A combination (manual or scripted) could be used to change the spine size and move the cover panels, and toggle the extra wrap margins on and off... but really, unless you're going to turn this into a production process for many books, one of the two options above (toggle margin on and off, or two pages in the cover layout file) are vastly less hassle.


╟ Word & InDesign to Kindle & EPUB: a Guide to Pro Results (Amazon) ╢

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Community Beginner ,
Jan 05, 2024 Jan 05, 2024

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Yes, maybe this is too complicated. Probably, it's best to have two separate InDesign files. I have four books. Not hundreds.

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Community Expert ,
Jan 05, 2024 Jan 05, 2024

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You don't need separate ID files. You can have multiple page (and spread) sizes in a single file, if you wish, and even have both covers and the interior pages in a single INDD file.

 

Because of the different workflows, though, I'd keep the interior pages in one INDD file, and the covers in a second. Using one file for both covers is efficient and helps keep both versions in sync as to component images, quick edits, etc.


╟ Word & InDesign to Kindle & EPUB: a Guide to Pro Results (Amazon) ╢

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Community Beginner ,
Jan 05, 2024 Jan 05, 2024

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Ok. I see. Surely, the inferiors are in their own files.

 

Each cover has 3 pages. Would that mean this single file will have 6 pages? Also, will the items on the pages be repeated, or, can things be inserted from a common place?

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Community Expert ,
Jan 05, 2024 Jan 05, 2024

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If you use the 3-page cover construction, the cover file would technically have 3 pages, but in two spreads.

 

You could get tricky with Parent page elements that would be then shared to each cover layout, but it's probably best to make each its own standalone layout. That means you'll use most elements twice in the file.


╟ Word & InDesign to Kindle & EPUB: a Guide to Pro Results (Amazon) ╢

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Community Beginner ,
Jan 05, 2024 Jan 05, 2024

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I was just rereading your precious messages, to try to grasp things. How about, a single spread, for the paperback, then, a script that changes the dimensions, to make it hardcover. Won't that work?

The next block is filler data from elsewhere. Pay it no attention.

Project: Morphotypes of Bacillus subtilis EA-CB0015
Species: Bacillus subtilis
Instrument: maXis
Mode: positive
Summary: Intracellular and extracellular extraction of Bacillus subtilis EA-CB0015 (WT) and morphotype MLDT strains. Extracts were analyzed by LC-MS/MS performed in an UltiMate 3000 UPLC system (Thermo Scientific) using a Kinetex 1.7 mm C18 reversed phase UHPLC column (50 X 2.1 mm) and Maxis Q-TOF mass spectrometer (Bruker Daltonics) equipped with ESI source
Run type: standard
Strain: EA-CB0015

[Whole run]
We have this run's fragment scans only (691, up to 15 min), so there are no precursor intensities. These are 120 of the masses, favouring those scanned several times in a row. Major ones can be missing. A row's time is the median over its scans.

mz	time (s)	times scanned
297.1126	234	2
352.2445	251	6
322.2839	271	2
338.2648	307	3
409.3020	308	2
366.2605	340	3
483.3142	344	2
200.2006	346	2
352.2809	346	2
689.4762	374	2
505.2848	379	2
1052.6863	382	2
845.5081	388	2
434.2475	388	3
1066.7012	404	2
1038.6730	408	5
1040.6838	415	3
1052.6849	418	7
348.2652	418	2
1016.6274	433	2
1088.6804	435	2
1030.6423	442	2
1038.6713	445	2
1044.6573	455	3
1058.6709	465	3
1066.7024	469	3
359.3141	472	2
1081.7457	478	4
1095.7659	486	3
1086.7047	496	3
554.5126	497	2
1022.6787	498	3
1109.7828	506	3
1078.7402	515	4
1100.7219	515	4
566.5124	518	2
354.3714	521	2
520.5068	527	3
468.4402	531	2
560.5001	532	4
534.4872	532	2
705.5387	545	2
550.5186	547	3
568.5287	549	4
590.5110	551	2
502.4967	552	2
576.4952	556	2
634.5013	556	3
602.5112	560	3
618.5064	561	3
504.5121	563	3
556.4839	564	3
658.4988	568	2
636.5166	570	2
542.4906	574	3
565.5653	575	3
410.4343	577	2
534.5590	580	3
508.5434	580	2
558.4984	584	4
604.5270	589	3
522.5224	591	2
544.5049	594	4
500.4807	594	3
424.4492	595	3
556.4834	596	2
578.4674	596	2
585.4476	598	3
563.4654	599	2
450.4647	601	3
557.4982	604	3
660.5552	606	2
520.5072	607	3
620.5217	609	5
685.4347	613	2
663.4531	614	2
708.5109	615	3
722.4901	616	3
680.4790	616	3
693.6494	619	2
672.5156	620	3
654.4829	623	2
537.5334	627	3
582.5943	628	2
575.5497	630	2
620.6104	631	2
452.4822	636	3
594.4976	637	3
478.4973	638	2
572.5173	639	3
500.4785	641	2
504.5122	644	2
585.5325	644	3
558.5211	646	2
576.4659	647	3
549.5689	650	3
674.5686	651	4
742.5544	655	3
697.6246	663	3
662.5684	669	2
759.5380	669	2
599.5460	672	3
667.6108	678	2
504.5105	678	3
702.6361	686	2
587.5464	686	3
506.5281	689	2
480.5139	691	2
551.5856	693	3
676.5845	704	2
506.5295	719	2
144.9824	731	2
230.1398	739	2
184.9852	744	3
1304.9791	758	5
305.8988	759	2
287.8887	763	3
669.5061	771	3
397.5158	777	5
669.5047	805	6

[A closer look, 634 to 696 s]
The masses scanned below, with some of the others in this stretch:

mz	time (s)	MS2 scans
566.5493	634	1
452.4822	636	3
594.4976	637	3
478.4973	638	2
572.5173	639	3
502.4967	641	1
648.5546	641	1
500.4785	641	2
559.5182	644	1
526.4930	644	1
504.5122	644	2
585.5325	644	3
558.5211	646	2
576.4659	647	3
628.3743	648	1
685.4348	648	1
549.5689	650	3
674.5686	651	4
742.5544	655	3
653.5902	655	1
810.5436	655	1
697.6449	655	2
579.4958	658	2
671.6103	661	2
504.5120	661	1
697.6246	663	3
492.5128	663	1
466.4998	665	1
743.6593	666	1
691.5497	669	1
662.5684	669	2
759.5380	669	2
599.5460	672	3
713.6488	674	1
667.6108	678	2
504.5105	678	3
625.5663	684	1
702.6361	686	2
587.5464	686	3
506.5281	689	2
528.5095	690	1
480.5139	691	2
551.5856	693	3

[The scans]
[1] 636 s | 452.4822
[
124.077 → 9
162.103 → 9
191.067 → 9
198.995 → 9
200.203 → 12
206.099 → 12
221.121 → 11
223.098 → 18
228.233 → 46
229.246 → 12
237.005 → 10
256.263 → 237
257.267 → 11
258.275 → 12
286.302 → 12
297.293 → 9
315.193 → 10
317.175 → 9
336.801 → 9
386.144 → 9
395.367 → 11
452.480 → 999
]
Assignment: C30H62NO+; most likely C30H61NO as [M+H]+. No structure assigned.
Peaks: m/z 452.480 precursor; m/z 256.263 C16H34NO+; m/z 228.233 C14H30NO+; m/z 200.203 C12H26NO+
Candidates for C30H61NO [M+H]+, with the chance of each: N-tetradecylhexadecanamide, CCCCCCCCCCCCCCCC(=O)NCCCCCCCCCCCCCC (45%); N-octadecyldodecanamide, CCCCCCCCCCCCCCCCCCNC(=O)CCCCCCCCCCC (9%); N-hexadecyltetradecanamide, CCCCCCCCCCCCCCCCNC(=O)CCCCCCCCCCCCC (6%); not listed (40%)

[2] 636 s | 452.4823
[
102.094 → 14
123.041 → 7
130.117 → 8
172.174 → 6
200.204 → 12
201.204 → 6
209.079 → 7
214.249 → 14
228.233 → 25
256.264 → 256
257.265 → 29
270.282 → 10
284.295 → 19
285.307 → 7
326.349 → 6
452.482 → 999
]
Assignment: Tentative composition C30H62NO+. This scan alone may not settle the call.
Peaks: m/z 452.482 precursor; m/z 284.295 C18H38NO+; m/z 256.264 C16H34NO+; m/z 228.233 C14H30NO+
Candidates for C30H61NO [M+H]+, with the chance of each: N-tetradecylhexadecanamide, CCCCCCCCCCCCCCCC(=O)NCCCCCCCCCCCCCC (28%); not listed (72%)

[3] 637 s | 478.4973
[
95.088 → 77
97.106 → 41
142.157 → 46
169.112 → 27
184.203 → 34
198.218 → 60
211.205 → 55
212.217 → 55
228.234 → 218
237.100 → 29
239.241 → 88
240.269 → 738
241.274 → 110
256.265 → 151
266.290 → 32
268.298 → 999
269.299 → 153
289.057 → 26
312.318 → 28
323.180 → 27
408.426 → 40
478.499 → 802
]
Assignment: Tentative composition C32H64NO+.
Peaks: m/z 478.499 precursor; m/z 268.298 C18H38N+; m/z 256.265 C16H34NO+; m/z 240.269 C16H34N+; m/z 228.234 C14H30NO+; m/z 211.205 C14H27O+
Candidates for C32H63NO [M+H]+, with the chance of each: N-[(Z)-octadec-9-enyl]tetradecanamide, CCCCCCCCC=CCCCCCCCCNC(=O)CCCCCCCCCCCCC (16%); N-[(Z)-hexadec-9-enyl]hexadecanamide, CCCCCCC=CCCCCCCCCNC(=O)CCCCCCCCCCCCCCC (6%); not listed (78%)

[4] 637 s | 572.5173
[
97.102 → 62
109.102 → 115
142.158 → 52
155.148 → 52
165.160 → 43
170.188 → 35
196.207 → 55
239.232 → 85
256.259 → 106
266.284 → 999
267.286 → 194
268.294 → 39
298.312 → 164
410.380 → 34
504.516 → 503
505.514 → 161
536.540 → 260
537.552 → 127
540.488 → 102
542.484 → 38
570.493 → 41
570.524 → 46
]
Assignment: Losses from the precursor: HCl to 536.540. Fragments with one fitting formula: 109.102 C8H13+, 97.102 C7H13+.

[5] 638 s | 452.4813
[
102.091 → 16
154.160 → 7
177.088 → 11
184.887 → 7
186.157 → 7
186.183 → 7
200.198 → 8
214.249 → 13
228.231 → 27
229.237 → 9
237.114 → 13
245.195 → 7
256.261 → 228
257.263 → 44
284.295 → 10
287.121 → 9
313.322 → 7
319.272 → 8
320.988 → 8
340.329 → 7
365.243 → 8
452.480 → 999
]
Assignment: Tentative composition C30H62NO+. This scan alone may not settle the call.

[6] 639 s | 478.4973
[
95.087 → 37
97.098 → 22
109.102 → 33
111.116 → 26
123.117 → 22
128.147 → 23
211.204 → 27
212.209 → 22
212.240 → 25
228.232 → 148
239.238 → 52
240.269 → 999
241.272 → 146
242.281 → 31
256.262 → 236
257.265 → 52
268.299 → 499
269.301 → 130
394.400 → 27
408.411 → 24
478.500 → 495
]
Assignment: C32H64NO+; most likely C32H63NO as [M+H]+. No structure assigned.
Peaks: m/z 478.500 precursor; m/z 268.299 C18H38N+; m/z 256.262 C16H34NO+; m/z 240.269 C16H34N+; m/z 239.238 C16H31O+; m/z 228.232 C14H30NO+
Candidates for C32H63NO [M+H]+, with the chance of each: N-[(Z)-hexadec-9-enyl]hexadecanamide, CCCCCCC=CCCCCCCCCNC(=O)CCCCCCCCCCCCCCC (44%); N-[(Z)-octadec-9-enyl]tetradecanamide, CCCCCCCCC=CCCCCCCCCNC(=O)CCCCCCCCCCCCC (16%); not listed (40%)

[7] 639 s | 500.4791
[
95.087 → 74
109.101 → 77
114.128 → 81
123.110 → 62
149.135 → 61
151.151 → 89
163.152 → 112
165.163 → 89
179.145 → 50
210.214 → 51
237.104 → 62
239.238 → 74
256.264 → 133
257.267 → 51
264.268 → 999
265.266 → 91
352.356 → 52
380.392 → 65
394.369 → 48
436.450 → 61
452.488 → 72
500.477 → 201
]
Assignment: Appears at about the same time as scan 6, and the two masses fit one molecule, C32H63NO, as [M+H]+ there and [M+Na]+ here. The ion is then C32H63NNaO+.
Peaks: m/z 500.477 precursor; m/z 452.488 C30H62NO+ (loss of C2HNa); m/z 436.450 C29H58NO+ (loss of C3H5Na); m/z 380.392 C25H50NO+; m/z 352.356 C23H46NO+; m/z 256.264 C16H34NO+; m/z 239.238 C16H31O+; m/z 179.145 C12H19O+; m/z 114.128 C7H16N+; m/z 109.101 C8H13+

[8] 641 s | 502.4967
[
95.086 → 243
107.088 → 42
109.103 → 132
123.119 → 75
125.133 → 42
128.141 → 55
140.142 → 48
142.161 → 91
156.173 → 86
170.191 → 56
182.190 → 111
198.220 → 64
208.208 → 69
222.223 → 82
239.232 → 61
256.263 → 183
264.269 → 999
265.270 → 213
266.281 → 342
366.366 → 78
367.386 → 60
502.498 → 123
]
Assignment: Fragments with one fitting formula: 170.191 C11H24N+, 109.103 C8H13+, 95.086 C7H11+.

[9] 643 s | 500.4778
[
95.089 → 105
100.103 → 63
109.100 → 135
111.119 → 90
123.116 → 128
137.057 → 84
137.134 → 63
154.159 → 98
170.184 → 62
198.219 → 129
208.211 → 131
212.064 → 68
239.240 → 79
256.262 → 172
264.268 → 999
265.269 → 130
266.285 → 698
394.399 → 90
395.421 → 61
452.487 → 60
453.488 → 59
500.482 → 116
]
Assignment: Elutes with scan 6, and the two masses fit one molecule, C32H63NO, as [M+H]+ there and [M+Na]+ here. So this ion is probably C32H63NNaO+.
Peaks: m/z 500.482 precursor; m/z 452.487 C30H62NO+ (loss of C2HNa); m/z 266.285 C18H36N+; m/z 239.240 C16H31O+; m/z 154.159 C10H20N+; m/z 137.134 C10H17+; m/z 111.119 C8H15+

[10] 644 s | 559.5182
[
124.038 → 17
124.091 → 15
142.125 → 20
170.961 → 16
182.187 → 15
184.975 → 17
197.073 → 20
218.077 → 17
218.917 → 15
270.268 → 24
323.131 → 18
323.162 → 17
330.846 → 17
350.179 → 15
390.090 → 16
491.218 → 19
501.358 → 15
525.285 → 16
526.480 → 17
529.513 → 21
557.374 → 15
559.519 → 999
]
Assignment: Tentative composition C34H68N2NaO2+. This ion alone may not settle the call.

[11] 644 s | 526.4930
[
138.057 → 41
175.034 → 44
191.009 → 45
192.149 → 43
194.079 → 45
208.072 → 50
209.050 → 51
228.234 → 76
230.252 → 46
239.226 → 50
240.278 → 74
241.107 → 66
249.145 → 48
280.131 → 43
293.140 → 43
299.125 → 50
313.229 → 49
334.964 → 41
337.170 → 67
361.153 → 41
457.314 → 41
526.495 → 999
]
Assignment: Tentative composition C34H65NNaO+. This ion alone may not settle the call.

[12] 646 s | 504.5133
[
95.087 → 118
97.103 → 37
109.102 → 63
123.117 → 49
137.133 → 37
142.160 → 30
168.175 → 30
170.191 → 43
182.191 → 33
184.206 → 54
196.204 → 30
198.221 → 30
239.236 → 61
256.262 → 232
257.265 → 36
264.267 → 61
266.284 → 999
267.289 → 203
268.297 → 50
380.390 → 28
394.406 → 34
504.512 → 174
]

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Community Expert ,
Jan 05, 2024 Jan 05, 2024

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There are three or four different approaches outlined in this thread.

 

Yes, a script could be used to modify the layout back and forth between the paperback and hardcover versions, but I can't think of a reason why that would be a sensible approach (unless, as noted, it was the basis for managing dozens or hundreds of covers). Simply having two different layouts, in separate files or on separate pages, is probably best. A single page layout that uses bleed or slug to add and remove the extra material for hard cover wrap is simpler but would impose some limits on the cover design. But there's no justification for the complexity of a dynamic layout, rewritten with a script for what is likely two one-time export operations.


╟ Word & InDesign to Kindle & EPUB: a Guide to Pro Results (Amazon) ╢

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Community Beginner ,
Jan 05, 2024 Jan 05, 2024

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I'm a software developer, yet I use InDesign once or twice a year. So, writing the script would be my preferred method. That way, if I change the cover design, text, images, dimension, in have to do it only once.

 

The script would just take me from paperback to hardcover. Then, I save the PDF of the hardcover, then I ignore the  changes (revert to paperback.) What do you think?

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Community Expert ,
Jan 05, 2024 Jan 05, 2024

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No offence, but the fact that you are a software developer - I assume JavaScript - but without good knowledge of InDesign + good knowledge of scripting side of InDesign - won't help you much.

 

And as you've mentioned - you have 4x books - it will be way faster for you to just do two separate INDD files for covers for each book. 

 

Unless, of course, the scripting part would be the main reason for this exercise. 

 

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Community Beginner ,
Jan 06, 2024 Jan 06, 2024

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Yes, sure, I agree. I'll have to learn how to control InDesign. And thanks for your assistance.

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Community Expert ,
Jan 06, 2024 Jan 06, 2024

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You are welcome. 

 

When you start your scripting adventure with InDesign - we are here to help. 

 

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Community Expert ,
Jan 06, 2024 Jan 06, 2024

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You would probably benefit from an understanding of Maslow's Hammer. 🙂

 

Put more plainly, just because you are used to scripting and automating processes doesn't mean it's always a best option. Some things are best left simple.


╟ Word & InDesign to Kindle & EPUB: a Guide to Pro Results (Amazon) ╢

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Community Beginner ,
Jan 05, 2024 Jan 05, 2024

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@James Gifford—NitroPress My previous message is intended for you, yet I forgot to tag you. And yes, there is no jacket for the hardcover.